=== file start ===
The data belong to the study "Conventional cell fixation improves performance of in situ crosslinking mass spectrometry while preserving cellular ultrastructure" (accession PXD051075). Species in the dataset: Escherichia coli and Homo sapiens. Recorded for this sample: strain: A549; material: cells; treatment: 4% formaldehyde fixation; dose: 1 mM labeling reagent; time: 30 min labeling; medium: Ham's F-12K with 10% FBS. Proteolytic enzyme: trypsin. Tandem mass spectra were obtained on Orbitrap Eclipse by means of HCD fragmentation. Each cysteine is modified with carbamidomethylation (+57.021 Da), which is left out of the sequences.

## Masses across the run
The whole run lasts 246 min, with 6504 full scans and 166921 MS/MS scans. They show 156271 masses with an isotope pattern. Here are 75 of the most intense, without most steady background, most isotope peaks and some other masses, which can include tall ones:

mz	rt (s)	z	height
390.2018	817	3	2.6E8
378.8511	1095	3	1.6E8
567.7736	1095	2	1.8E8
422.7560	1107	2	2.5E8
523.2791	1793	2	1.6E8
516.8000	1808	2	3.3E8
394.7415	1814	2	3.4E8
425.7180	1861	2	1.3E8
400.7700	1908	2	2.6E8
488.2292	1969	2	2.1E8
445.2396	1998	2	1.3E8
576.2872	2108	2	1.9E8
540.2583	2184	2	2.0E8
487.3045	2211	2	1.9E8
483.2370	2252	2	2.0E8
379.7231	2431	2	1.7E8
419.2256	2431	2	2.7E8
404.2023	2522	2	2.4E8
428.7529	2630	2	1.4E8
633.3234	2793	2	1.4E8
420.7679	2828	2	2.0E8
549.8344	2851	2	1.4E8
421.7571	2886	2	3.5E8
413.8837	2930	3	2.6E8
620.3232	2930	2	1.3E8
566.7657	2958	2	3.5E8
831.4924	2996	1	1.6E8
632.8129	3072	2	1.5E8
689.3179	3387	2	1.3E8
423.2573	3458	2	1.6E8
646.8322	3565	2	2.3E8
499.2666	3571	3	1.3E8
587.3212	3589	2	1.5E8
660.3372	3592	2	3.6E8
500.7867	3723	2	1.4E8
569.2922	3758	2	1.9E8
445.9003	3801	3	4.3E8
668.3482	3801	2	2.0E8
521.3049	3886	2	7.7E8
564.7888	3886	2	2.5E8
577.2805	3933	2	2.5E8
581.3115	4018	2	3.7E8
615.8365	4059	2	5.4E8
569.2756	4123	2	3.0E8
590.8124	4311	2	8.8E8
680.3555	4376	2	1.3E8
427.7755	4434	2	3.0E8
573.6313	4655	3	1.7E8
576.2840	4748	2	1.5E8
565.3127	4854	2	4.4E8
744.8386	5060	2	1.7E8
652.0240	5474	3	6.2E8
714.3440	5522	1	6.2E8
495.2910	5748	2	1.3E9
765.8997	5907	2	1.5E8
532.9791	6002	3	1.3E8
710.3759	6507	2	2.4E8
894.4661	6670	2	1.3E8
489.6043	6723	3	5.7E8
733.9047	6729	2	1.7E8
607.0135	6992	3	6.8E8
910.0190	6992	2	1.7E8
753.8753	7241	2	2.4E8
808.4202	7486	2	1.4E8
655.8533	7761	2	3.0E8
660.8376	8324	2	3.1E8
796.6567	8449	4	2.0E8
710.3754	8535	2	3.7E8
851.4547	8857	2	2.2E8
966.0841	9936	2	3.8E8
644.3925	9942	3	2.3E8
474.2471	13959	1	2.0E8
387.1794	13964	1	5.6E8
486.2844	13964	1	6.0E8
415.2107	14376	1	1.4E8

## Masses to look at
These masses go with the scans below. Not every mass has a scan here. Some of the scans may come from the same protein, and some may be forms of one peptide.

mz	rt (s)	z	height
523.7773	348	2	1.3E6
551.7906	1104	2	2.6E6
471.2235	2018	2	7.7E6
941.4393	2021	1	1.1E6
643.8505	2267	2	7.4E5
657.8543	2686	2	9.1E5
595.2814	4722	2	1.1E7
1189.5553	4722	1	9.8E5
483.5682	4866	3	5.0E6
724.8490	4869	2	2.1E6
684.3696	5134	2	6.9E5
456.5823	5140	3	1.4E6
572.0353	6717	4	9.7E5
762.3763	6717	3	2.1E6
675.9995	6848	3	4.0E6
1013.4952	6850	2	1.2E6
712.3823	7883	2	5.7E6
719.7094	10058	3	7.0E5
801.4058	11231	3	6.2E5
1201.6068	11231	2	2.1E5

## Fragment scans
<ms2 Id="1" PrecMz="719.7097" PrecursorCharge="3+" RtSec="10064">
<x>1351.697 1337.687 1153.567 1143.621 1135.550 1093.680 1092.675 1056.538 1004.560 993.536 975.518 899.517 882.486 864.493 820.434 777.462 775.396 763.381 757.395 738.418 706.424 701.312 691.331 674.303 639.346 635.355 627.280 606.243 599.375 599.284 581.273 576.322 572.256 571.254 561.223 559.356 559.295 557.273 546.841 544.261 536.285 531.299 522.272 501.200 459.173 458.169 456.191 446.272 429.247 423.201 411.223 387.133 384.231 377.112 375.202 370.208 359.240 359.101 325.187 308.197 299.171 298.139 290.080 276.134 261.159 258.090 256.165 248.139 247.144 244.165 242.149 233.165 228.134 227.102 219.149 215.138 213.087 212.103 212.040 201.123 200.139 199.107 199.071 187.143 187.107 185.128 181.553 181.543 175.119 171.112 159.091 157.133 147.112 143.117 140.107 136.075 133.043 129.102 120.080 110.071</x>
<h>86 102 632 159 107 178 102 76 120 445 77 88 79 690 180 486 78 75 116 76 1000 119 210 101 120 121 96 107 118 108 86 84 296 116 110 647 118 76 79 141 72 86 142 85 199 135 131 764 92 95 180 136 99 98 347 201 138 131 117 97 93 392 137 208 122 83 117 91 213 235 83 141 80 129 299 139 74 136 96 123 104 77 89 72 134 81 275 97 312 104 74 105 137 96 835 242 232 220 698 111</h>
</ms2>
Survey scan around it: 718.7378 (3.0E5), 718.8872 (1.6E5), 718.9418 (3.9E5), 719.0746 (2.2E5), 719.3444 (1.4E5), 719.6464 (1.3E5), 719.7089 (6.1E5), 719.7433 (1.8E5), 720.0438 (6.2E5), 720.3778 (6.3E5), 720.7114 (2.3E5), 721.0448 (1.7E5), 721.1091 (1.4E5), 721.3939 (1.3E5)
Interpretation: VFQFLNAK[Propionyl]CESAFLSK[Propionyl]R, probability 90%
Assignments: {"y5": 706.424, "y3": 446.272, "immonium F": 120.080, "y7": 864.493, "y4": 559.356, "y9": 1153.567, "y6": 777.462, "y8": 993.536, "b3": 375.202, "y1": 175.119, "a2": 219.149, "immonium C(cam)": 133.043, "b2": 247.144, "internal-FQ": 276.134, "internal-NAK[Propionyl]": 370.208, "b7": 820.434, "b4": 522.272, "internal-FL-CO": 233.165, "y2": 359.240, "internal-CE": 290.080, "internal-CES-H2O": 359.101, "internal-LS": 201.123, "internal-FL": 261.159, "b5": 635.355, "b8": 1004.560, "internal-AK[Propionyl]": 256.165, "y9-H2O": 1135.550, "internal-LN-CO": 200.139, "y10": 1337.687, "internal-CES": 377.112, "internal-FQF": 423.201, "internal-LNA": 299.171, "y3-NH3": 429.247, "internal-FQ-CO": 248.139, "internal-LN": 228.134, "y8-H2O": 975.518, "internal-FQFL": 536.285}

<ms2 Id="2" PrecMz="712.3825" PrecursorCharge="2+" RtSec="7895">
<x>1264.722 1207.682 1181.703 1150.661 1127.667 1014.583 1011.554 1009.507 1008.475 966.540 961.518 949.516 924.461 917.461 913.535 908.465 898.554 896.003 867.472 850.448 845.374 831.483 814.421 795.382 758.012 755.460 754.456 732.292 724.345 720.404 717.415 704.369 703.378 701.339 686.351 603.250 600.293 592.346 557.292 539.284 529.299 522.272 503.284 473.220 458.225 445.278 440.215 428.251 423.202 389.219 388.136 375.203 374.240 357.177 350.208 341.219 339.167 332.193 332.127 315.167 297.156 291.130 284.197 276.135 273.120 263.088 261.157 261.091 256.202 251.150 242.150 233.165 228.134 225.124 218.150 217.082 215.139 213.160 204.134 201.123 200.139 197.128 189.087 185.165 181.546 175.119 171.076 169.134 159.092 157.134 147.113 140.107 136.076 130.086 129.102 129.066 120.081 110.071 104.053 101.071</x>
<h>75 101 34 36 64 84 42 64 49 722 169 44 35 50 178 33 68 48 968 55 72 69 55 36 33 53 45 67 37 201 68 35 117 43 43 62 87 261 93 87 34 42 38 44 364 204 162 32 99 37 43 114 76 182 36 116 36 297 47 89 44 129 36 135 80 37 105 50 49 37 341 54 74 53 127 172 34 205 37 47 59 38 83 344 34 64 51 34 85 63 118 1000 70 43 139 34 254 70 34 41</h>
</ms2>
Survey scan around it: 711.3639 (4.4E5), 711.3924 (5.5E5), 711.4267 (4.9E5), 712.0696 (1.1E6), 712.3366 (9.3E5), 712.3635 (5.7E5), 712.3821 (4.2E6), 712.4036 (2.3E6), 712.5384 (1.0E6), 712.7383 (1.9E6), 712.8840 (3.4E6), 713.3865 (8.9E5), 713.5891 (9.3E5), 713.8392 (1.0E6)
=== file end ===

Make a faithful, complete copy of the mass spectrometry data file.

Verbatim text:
The data belong to the study "Conventional cell fixation improves performance of in situ crosslinking mass spectrometry while preserving cellular ultrastructure" (accession PXD051075). Species in the dataset: Escherichia coli and Homo sapiens. Recorded for this sample: strain: A549; material: cells; treatment: 4% formaldehyde fixation; dose: 1 mM labeling reagent; time: 30 min labeling; medium: Ham's F-12K with 10% FBS. Proteolytic enzyme: trypsin. Tandem mass spectra were obtained on Orbitrap Eclipse by means of HCD fragmentation. Each cysteine is modified with carbamidomethylation (+57.021 Da), which is left out of the sequences.

## Masses across the run
The whole run lasts 246 min, with 6504 full scans and 166921 MS/MS scans. They show 156271 masses with an isotope pattern. Here are 75 of the most intense, without most steady background, most isotope peaks and some other masses, which can include tall ones:

mz	rt (s)	z	height
390.2018	817	3	2.6E8
378.8511	1095	3	1.6E8
567.7736	1095	2	1.8E8
422.7560	1107	2	2.5E8
523.2791	1793	2	1.6E8
516.8000	1808	2	3.3E8
394.7415	1814	2	3.4E8
425.7180	1861	2	1.3E8
400.7700	1908	2	2.6E8
488.2292	1969	2	2.1E8
445.2396	1998	2	1.3E8
576.2872	2108	2	1.9E8
540.2583	2184	2	2.0E8
487.3045	2211	2	1.9E8
483.2370	2252	2	2.0E8
379.7231	2431	2	1.7E8
419.2256	2431	2	2.7E8
404.2023	2522	2	2.4E8
428.7529	2630	2	1.4E8
633.3234	2793	2	1.4E8
420.7679	2828	2	2.0E8
549.8344	2851	2	1.4E8
421.7571	2886	2	3.5E8
413.8837	2930	3	2.6E8
620.3232	2930	2	1.3E8
566.7657	2958	2	3.5E8
831.4924	2996	1	1.6E8
632.8129	3072	2	1.5E8
689.3179	3387	2	1.3E8
423.2573	3458	2	1.6E8
646.8322	3565	2	2.3E8
499.2666	3571	3	1.3E8
587.3212	3589	2	1.5E8
660.3372	3592	2	3.6E8
500.7867	3723	2	1.4E8
569.2922	3758	2	1.9E8
445.9003	3801	3	4.3E8
668.3482	3801	2	2.0E8
521.3049	3886	2	7.7E8
564.7888	3886	2	2.5E8
577.2805	3933	2	2.5E8
581.3115	4018	2	3.7E8
615.8365	4059	2	5.4E8
569.2756	4123	2	3.0E8
590.8124	4311	2	8.8E8
680.3555	4376	2	1.3E8
427.7755	4434	2	3.0E8
573.6313	4655	3	1.7E8
576.2840	4748	2	1.5E8
565.3127	4854	2	4.4E8
744.8386	5060	2	1.7E8
652.0240	5474	3	6.2E8
714.3440	5522	1	6.2E8
495.2910	5748	2	1.3E9
765.8997	5907	2	1.5E8
532.9791	6002	3	1.3E8
710.3759	6507	2	2.4E8
894.4661	6670	2	1.3E8
489.6043	6723	3	5.7E8
733.9047	6729	2	1.7E8
607.0135	6992	3	6.8E8
910.0190	6992	2	1.7E8
753.8753	7241	2	2.4E8
808.4202	7486	2	1.4E8
655.8533	7761	2	3.0E8
660.8376	8324	2	3.1E8
796.6567	8449	4	2.0E8
710.3754	8535	2	3.7E8
851.4547	8857	2	2.2E8
966.0841	9936	2	3.8E8
644.3925	9942	3	2.3E8
474.2471	13959	1	2.0E8
387.1794	13964	1	5.6E8
486.2844	13964	1	6.0E8
415.2107	14376	1	1.4E8

## Masses to look at
These masses go with the scans below. Not every mass has a scan here. Some of the scans may come from the same protein, and some may be forms of one peptide.

mz	rt (s)	z	height
523.7773	348	2	1.3E6
551.7906	1104	2	2.6E6
471.2235	2018	2	7.7E6
941.4393	2021	1	1.1E6
643.8505	2267	2	7.4E5
657.8543	2686	2	9.1E5
595.2814	4722	2	1.1E7
1189.5553	4722	1	9.8E5
483.5682	4866	3	5.0E6
724.8490	4869	2	2.1E6
684.3696	5134	2	6.9E5
456.5823	5140	3	1.4E6
572.0353	6717	4	9.7E5
762.3763	6717	3	2.1E6
675.9995	6848	3	4.0E6
1013.4952	6850	2	1.2E6
712.3823	7883	2	5.7E6
719.7094	10058	3	7.0E5
801.4058	11231	3	6.2E5
1201.6068	11231	2	2.1E5

## Fragment scans
<ms2 Id="1" PrecMz="719.7097" PrecursorCharge="3+" RtSec="10064">
<x>1351.697 1337.687 1153.567 1143.621 1135.550 1093.680 1092.675 1056.538 1004.560 993.536 975.518 899.517 882.486 864.493 820.434 777.462 775.396 763.381 757.395 738.418 706.424 701.312 691.331 674.303 639.346 635.355 627.280 606.243 599.375 599.284 581.273 576.322 572.256 571.254 561.223 559.356 559.295 557.273 546.841 544.261 536.285 531.299 522.272 501.200 459.173 458.169 456.191 446.272 429.247 423.201 411.223 387.133 384.231 377.112 375.202 370.208 359.240 359.101 325.187 308.197 299.171 298.139 290.080 276.134 261.159 258.090 256.165 248.139 247.144 244.165 242.149 233.165 228.134 227.102 219.149 215.138 213.087 212.103 212.040 201.123 200.139 199.107 199.071 187.143 187.107 185.128 181.553 181.543 175.119 171.112 159.091 157.133 147.112 143.117 140.107 136.075 133.043 129.102 120.080 110.071</x>
<h>86 102 632 159 107 178 102 76 120 445 77 88 79 690 180 486 78 75 116 76 1000 119 210 101 120 121 96 107 118 108 86 84 296 116 110 647 118 76 79 141 72 86 142 85 199 135 131 764 92 95 180 136 99 98 347 201 138 131 117 97 93 392 137 208 122 83 117 91 213 235 83 141 80 129 299 139 74 136 96 123 104 77 89 72 134 81 275 97 312 104 74 105 137 96 835 242 232 220 698 111</h>
</ms2>
Survey scan around it: 718.7378 (3.0E5), 718.8872 (1.6E5), 718.9418 (3.9E5), 719.0746 (2.2E5), 719.3444 (1.4E5), 719.6464 (1.3E5), 719.7089 (6.1E5), 719.7433 (1.8E5), 720.0438 (6.2E5), 720.3778 (6.3E5), 720.7114 (2.3E5), 721.0448 (1.7E5), 721.1091 (1.4E5), 721.3939 (1.3E5)
Interpretation: VFQFLNAK[Propionyl]CESAFLSK[Propionyl]R, probability 90%
Assignments: {"y5": 706.424, "y3": 446.272, "immonium F": 120.080, "y7": 864.493, "y4": 559.356, "y9": 1153.567, "y6": 777.462, "y8": 993.536, "b3": 375.202, "y1": 175.119, "a2": 219.149, "immonium C(cam)": 133.043, "b2": 247.144, "internal-FQ": 276.134, "internal-NAK[Propionyl]": 370.208, "b7": 820.434, "b4": 522.272, "internal-FL-CO": 233.165, "y2": 359.240, "internal-CE": 290.080, "internal-CES-H2O": 359.101, "internal-LS": 201.123, "internal-FL": 261.159, "b5": 635.355, "b8": 1004.560, "internal-AK[Propionyl]": 256.165, "y9-H2O": 1135.550, "internal-LN-CO": 200.139, "y10": 1337.687, "internal-CES": 377.112, "internal-FQF": 423.201, "internal-LNA": 299.171, "y3-NH3": 429.247, "internal-FQ-CO": 248.139, "internal-LN": 228.134, "y8-H2O": 975.518, "internal-FQFL": 536.285}

<ms2 Id="2" PrecMz="712.3825" PrecursorCharge="2+" RtSec="7895">
<x>1264.722 1207.682 1181.703 1150.661 1127.667 1014.583 1011.554 1009.507 1008.475 966.540 961.518 949.516 924.461 917.461 913.535 908.465 898.554 896.003 867.472 850.448 845.374 831.483 814.421 795.382 758.012 755.460 754.456 732.292 724.345 720.404 717.415 704.369 703.378 701.339 686.351 603.250 600.293 592.346 557.292 539.284 529.299 522.272 503.284 473.220 458.225 445.278 440.215 428.251 423.202 389.219 388.136 375.203 374.240 357.177 350.208 341.219 339.167 332.193 332.127 315.167 297.156 291.130 284.197 276.135 273.120 263.088 261.157 261.091 256.202 251.150 242.150 233.165 228.134 225.124 218.150 217.082 215.139 213.160 204.134 201.123 200.139 197.128 189.087 185.165 181.546 175.119 171.076 169.134 159.092 157.134 147.113 140.107 136.076 130.086 129.102 129.066 120.081 110.071 104.053 101.071</x>
<h>75 101 34 36 64 84 42 64 49 722 169 44 35 50 178 33 68 48 968 55 72 69 55 36 33 53 45 67 37 201 68 35 117 43 43 62 87 261 93 87 34 42 38 44 364 204 162 32 99 37 43 114 76 182 36 116 36 297 47 89 44 129 36 135 80 37 105 50 49 37 341 54 74 53 127 172 34 205 37 47 59 38 83 344 34 64 51 34 85 63 118 1000 70 43 139 34 254 70 34 41</h>
</ms2>
Survey scan around it: 711.3639 (4.4E5), 711.3924 (5.5E5), 711.4267 (4.9E5), 712.0696 (1.1E6), 712.3366 (9.3E5), 712.3635 (5.7E5), 712.3821 (4.2E6), 712.4036 (2.3E6), 712.5384 (1.0E6), 712.7383 (1.9E6), 712.8840 (3.4E6), 713.3865 (8.9E5), 713.5891 (9.3E5), 713.8392 (1.0E6)